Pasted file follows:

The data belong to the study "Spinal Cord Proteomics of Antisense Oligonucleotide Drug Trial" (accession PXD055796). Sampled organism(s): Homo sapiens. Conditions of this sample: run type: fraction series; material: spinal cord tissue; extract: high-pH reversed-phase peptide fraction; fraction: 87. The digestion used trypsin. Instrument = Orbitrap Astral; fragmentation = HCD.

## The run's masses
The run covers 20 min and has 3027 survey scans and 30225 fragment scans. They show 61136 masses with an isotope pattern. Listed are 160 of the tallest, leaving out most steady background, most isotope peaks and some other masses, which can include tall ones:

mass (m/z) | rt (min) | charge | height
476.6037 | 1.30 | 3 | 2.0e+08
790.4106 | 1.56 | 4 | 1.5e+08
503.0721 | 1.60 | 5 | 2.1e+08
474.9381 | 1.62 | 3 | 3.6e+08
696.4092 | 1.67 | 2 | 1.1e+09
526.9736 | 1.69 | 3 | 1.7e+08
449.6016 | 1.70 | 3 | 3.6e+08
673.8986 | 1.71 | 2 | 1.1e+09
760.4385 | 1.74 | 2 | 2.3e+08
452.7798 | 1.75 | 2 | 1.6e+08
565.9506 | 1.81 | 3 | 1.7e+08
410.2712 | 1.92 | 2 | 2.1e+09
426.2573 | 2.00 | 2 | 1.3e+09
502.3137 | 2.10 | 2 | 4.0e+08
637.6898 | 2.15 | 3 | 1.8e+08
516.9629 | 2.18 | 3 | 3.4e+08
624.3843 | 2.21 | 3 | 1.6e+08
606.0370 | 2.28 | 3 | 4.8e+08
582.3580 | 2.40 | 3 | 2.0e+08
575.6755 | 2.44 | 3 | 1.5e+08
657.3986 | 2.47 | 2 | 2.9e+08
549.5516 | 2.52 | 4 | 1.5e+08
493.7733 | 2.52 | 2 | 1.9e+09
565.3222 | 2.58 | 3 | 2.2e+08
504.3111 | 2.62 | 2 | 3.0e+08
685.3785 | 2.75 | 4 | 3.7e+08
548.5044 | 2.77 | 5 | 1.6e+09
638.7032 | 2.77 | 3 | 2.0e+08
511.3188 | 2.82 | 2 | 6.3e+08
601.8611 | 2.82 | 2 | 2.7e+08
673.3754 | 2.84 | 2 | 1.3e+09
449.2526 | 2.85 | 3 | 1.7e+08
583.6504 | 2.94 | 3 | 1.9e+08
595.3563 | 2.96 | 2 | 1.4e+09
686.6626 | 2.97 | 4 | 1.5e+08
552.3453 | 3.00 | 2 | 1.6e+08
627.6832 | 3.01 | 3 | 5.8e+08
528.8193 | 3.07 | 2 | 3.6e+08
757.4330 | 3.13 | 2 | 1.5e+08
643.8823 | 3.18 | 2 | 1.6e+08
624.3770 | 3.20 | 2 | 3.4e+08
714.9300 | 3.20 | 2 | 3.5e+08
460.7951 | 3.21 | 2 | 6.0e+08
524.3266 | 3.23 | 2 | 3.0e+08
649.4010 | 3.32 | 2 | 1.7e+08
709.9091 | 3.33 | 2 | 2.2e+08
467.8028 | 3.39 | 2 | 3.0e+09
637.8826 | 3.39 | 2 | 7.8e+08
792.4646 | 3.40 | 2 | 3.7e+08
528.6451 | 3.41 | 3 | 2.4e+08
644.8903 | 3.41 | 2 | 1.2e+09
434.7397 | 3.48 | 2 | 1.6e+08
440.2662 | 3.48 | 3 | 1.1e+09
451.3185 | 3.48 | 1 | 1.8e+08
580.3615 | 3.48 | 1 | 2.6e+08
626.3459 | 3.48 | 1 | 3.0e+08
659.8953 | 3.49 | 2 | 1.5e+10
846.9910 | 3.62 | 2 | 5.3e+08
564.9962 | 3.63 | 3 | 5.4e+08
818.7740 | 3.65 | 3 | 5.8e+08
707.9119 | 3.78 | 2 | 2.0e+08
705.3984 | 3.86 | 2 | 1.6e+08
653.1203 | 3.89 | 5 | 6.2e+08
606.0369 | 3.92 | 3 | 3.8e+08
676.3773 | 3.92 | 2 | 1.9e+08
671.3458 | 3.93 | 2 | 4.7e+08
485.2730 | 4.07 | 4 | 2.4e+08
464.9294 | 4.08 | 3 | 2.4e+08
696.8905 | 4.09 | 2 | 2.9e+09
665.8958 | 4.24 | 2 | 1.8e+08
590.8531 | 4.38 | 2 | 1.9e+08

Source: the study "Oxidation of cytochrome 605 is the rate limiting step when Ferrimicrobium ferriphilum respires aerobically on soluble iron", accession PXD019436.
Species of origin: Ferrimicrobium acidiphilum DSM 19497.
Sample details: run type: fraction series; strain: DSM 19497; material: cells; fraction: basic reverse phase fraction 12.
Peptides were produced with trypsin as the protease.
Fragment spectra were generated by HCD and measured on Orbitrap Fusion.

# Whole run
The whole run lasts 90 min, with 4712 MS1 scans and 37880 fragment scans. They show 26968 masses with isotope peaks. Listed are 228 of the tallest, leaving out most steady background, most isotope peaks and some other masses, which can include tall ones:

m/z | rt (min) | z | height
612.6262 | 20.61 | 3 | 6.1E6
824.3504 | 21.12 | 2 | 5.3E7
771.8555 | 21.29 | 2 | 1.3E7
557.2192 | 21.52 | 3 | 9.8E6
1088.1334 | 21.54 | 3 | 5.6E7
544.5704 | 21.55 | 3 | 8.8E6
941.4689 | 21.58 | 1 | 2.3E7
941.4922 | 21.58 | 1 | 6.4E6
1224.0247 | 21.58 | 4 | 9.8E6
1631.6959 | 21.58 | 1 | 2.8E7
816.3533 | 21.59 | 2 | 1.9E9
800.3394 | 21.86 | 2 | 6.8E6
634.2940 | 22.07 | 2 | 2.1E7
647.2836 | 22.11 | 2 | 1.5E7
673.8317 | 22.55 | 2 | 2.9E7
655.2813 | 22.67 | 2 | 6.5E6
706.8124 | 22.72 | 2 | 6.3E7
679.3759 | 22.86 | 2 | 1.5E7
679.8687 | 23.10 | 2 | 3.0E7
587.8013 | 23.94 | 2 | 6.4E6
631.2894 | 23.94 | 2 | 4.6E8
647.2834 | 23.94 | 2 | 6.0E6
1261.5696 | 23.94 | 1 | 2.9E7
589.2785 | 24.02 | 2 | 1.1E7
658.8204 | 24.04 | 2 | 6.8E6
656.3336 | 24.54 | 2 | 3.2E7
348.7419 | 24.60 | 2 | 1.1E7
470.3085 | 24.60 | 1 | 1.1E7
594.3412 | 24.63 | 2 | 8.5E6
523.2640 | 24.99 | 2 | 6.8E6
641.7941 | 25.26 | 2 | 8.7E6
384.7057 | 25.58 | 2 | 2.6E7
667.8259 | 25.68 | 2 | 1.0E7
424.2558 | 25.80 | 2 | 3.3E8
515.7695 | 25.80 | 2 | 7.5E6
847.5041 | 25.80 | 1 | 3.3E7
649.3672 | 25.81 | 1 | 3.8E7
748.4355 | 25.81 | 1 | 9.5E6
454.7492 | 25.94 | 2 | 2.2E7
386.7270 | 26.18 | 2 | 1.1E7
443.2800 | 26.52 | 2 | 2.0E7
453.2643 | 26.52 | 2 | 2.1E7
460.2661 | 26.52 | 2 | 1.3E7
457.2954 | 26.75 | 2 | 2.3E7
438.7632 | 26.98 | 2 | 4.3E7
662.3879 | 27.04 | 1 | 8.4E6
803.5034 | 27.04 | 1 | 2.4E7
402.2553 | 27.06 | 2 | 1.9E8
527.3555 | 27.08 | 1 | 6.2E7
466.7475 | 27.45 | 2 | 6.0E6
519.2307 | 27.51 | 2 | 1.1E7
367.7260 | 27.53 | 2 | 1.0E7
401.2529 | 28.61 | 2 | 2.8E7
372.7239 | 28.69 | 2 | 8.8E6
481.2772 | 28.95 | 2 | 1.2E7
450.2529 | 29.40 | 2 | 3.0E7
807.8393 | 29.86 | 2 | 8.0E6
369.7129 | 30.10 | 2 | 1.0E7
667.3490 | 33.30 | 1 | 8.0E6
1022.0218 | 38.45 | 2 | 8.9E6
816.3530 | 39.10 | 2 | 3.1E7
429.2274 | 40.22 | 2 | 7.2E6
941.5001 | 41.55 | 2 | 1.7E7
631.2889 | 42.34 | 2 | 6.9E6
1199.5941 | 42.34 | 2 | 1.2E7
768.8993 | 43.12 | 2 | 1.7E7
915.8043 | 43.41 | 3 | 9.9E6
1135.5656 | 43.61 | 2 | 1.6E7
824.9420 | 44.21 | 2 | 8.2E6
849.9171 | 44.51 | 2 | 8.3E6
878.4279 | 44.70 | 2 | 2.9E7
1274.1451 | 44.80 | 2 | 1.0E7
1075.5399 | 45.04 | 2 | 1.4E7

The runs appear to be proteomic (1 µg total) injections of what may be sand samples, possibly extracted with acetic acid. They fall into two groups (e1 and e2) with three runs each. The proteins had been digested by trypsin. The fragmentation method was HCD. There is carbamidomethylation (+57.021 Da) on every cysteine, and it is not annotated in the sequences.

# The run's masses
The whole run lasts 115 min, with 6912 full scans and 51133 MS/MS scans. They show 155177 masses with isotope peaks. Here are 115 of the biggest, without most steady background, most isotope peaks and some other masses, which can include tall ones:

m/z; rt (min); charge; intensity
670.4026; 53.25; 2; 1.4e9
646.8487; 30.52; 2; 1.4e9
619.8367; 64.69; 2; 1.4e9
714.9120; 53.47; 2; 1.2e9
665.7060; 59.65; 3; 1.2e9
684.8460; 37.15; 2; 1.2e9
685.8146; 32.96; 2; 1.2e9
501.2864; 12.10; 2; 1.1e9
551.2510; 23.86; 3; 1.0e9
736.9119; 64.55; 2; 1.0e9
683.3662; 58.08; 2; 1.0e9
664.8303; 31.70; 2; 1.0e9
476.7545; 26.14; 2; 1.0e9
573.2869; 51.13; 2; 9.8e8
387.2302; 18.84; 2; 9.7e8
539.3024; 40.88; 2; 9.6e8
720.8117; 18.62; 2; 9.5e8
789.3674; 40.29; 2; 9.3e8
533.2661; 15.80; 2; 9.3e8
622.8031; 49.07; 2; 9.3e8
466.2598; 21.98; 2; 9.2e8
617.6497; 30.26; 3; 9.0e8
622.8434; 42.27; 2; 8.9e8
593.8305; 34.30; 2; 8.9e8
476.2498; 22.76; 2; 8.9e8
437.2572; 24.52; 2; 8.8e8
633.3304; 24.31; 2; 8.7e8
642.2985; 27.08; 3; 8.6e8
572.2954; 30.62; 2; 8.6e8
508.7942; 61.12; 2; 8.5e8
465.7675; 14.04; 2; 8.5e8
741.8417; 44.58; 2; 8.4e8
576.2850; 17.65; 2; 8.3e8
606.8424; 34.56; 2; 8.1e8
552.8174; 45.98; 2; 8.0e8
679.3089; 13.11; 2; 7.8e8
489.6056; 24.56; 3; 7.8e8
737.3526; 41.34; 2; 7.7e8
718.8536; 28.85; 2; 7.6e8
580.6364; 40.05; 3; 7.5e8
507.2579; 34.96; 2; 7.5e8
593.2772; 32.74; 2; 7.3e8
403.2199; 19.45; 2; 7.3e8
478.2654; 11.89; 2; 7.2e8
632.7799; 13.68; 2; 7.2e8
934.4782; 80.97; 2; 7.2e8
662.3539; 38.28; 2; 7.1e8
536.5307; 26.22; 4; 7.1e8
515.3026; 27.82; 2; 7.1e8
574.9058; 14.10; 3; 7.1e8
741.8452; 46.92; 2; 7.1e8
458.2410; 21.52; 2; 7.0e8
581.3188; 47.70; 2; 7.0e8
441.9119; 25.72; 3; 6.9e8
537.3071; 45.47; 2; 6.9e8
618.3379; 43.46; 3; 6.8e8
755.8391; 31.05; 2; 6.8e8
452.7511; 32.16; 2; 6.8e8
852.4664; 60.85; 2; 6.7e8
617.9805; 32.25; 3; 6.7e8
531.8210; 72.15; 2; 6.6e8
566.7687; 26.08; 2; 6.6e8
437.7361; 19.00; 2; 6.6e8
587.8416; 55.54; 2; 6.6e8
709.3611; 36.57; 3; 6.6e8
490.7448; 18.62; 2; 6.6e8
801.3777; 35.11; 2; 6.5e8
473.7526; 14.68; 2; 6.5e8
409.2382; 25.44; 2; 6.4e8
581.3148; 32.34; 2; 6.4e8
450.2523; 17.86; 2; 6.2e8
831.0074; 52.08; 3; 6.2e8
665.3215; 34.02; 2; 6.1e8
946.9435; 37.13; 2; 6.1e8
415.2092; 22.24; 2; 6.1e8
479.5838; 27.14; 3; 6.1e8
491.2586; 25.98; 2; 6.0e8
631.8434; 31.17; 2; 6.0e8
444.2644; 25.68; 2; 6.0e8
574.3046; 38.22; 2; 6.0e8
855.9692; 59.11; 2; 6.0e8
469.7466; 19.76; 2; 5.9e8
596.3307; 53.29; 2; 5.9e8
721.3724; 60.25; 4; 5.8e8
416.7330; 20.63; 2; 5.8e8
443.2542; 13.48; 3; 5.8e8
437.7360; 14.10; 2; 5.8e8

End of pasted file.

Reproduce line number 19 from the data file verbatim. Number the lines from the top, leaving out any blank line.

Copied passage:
637.6898 | 2.15 | 3 | 1.8e+08